Thursday, November 27, 2008
THE GREAT TREK
It's not so bad when you're on level ground,but crossing the Drakensberg is another matter altogether; especially when you strike a snag, thousand of miles away from home!
‘Voortrekker’ is an Afrikaans word which literally means ‘one who moves ahead’ or ‘first-forward traveller.’ They were the people of Dutch, German and French origin who ventured into the unknown, under different leaders, in what is called the Great Trek, to get away from the British-controlled Cape Colony. In a recently-written history of my ancestors, I wrote that 'after fleeing to avoid being burnt at the stake, and further risking risking their lives to get to Holland and the ship which would take them to South Africa, their descendants found no peace in the Cape, and in the North they faced the Boer War.’ It breaks my heart to have to add that "Today History is tragically repeating itself in South Africa as their present-day descendants move away in their thousands, seeking peace and security for their families in other lands!"
The reasons for ‘trekking’ from the Cape, were many and varied – among them the fact that the Afrikaans-speaking burghers were not provided with interpreters when, and if, they had to appear in court, and that, with the passage of time, British control at the Cape became more rigid, depriving the farmers of participation in local government. As they thus had no say in the running of the colony, the people began to move eastward, where they had their first encounter with the Xhosa, only to discover that the government did not have the money to protect them during the border wars which ensued. To make matters worse this, in turn, caused fear and frustration among the frontier community who, already suffering heavy losses of lives and livestock, were required to go on expeditions for the government with no hope of remuneration when their own horses and equipment suffered danger.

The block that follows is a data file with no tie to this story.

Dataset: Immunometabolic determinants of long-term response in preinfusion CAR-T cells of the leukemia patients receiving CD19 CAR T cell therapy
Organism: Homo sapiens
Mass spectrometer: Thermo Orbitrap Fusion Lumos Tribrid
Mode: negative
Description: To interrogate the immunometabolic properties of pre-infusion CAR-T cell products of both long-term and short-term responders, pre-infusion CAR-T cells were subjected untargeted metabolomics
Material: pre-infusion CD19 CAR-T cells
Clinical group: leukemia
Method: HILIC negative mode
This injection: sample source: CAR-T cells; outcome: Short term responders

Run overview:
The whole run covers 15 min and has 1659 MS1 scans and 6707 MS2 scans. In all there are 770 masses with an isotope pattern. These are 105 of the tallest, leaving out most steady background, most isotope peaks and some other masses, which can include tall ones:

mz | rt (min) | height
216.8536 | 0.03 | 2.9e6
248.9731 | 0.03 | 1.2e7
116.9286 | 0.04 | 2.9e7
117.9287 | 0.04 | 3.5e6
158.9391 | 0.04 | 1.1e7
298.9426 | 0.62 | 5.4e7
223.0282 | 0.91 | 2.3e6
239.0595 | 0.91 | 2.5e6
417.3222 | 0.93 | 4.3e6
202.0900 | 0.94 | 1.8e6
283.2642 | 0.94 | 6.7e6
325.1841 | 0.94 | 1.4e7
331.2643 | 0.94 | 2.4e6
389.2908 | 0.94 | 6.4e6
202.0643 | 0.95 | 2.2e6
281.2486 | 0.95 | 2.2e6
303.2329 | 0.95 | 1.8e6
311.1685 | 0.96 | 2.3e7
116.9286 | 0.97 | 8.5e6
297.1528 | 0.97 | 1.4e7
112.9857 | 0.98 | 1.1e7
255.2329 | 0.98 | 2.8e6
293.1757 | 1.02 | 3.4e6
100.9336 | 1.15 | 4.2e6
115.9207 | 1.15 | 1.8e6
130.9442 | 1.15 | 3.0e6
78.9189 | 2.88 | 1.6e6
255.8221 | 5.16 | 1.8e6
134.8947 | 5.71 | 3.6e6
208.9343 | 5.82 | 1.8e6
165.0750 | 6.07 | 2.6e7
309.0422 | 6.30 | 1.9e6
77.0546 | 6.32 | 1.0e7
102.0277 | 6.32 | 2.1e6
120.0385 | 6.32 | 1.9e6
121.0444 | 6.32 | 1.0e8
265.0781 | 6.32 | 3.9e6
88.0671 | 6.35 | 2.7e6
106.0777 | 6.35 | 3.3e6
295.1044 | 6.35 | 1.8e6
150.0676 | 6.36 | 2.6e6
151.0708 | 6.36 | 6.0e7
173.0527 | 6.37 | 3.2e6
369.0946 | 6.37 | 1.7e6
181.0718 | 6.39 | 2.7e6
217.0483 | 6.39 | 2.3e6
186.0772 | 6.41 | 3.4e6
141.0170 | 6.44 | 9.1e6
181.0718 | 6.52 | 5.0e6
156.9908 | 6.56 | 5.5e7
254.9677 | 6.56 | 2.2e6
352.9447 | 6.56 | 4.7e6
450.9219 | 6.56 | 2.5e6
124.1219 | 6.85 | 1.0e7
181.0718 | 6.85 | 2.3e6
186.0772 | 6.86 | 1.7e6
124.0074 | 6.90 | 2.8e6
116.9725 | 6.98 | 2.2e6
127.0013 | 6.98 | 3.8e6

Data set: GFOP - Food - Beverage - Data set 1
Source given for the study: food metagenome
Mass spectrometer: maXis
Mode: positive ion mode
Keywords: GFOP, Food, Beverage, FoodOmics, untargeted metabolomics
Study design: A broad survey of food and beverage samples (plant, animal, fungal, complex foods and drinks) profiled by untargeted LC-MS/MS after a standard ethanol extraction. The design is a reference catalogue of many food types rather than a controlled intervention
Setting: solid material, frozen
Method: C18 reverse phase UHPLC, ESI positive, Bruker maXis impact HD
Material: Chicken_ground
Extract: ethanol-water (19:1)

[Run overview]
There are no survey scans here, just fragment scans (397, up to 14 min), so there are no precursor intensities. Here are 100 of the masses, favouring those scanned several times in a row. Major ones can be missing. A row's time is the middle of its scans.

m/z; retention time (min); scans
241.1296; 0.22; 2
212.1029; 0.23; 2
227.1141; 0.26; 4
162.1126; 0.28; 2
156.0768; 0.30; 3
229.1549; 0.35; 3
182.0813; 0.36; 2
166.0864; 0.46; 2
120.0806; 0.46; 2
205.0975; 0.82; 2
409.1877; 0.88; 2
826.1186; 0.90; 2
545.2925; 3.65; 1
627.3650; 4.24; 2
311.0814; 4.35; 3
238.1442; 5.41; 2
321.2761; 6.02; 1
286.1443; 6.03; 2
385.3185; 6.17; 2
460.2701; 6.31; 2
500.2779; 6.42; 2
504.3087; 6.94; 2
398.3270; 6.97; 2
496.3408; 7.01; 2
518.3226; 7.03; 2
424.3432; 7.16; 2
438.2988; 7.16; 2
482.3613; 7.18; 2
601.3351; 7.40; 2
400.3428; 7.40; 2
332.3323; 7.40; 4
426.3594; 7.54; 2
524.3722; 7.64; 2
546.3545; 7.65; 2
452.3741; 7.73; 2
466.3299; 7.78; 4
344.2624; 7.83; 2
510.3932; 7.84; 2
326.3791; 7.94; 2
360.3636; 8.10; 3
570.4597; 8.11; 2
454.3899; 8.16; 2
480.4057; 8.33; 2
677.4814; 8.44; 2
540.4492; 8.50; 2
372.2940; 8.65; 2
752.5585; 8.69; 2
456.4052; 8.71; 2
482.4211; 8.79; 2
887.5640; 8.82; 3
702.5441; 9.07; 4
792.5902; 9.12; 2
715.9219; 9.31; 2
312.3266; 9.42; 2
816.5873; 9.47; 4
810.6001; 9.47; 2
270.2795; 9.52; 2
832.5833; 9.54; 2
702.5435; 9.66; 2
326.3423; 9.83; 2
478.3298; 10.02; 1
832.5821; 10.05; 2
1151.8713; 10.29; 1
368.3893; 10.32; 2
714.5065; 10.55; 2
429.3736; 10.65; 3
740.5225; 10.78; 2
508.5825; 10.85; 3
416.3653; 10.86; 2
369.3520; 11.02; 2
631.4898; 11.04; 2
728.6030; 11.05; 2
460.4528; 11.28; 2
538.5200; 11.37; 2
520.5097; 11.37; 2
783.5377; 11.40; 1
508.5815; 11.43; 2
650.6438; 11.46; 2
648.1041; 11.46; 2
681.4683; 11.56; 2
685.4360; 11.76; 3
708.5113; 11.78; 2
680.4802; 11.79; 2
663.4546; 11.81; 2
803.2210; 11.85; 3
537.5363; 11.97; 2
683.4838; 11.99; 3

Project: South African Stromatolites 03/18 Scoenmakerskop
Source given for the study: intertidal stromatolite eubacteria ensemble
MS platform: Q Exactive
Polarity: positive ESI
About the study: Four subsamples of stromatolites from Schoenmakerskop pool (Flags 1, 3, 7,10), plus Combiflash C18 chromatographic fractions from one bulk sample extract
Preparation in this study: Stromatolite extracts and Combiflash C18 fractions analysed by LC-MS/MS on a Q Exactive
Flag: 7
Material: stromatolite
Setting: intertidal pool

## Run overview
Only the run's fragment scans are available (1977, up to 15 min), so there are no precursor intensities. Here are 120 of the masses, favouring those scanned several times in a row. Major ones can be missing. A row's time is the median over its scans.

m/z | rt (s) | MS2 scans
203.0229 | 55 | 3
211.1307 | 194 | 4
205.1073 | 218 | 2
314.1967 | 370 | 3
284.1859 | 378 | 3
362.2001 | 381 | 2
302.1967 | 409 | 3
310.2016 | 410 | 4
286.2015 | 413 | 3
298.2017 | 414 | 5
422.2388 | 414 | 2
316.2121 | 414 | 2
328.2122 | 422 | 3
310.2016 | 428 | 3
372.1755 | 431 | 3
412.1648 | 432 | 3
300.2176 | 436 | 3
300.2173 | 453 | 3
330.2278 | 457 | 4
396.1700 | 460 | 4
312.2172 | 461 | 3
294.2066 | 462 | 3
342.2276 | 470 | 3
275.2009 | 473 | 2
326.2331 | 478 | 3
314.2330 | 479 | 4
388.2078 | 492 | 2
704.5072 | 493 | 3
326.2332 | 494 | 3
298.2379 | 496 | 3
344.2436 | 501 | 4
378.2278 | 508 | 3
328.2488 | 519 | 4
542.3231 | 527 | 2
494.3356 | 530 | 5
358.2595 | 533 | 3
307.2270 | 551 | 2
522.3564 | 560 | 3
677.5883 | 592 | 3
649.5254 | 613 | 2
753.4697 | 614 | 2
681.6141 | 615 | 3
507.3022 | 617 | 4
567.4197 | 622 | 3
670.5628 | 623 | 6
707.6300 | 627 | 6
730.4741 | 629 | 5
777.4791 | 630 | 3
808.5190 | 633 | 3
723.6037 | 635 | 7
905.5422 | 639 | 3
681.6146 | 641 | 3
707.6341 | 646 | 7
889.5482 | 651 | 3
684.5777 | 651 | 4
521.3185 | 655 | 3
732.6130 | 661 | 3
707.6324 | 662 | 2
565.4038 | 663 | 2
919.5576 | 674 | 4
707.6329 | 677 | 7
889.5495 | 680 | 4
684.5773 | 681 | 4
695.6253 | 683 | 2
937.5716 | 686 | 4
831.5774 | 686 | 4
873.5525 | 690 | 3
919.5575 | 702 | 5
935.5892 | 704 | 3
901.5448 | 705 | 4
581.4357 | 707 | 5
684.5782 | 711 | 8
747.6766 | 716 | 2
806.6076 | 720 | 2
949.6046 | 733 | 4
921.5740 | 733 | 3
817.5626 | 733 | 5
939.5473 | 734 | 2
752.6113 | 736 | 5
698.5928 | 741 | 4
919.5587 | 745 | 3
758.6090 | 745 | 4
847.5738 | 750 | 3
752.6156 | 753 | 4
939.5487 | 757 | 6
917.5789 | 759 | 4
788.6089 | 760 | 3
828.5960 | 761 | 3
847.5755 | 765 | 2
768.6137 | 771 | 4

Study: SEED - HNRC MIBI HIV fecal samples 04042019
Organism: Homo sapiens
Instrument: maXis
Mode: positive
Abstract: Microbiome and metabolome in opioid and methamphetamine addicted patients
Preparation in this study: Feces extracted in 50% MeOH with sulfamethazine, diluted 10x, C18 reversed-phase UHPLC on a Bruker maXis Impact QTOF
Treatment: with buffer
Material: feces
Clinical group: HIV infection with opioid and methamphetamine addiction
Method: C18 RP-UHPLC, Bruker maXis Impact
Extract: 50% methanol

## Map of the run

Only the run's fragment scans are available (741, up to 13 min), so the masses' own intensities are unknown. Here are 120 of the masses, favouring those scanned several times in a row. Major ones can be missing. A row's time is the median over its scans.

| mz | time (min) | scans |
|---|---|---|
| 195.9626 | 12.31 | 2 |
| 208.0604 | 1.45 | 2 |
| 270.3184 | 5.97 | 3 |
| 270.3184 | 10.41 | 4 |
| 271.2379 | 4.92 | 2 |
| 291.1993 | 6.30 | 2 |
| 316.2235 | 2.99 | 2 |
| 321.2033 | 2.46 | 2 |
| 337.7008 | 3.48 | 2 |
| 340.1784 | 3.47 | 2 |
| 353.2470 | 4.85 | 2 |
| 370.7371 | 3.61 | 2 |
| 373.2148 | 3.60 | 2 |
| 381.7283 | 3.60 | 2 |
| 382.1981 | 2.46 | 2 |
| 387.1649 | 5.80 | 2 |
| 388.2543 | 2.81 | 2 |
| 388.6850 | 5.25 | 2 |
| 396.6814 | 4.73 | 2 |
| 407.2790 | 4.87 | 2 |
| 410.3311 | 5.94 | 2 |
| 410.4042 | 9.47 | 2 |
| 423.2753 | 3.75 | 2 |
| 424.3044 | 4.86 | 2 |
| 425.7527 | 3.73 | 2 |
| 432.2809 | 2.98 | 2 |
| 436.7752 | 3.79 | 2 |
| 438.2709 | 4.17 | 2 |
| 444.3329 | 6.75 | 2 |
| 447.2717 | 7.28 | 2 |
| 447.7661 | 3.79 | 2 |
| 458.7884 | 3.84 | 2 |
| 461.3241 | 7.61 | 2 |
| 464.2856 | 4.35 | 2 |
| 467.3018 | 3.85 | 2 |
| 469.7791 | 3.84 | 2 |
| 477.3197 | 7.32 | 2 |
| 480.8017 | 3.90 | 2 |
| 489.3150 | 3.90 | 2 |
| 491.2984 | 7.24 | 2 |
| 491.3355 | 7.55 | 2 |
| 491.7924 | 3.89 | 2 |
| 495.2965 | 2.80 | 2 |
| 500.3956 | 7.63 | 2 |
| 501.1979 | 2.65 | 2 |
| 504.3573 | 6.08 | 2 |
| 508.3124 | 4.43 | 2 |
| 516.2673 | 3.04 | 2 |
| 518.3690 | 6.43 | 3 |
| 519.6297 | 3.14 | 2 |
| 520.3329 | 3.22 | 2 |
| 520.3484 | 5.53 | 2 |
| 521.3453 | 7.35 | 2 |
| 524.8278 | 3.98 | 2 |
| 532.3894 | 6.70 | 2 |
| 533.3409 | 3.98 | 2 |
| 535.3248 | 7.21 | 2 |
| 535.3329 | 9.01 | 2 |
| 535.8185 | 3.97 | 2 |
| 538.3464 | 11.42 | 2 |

Another reason for discontent arose because ownership of their own land was paramount with these people. They traditionally married early in life, rapidly increasing the population, and soon realized that where they had established themselves there would be no land for their children to inherit. It was of great concern to them when - while they were already dealing with a drought in the 1820s and 1830s - land prices rose, farmland became limited as a result of the constant fighting, and the farmers found it more and more difficult to make a living. It became clear that there wasn't enough grazing for both Xhosa and Dutch stock farmers.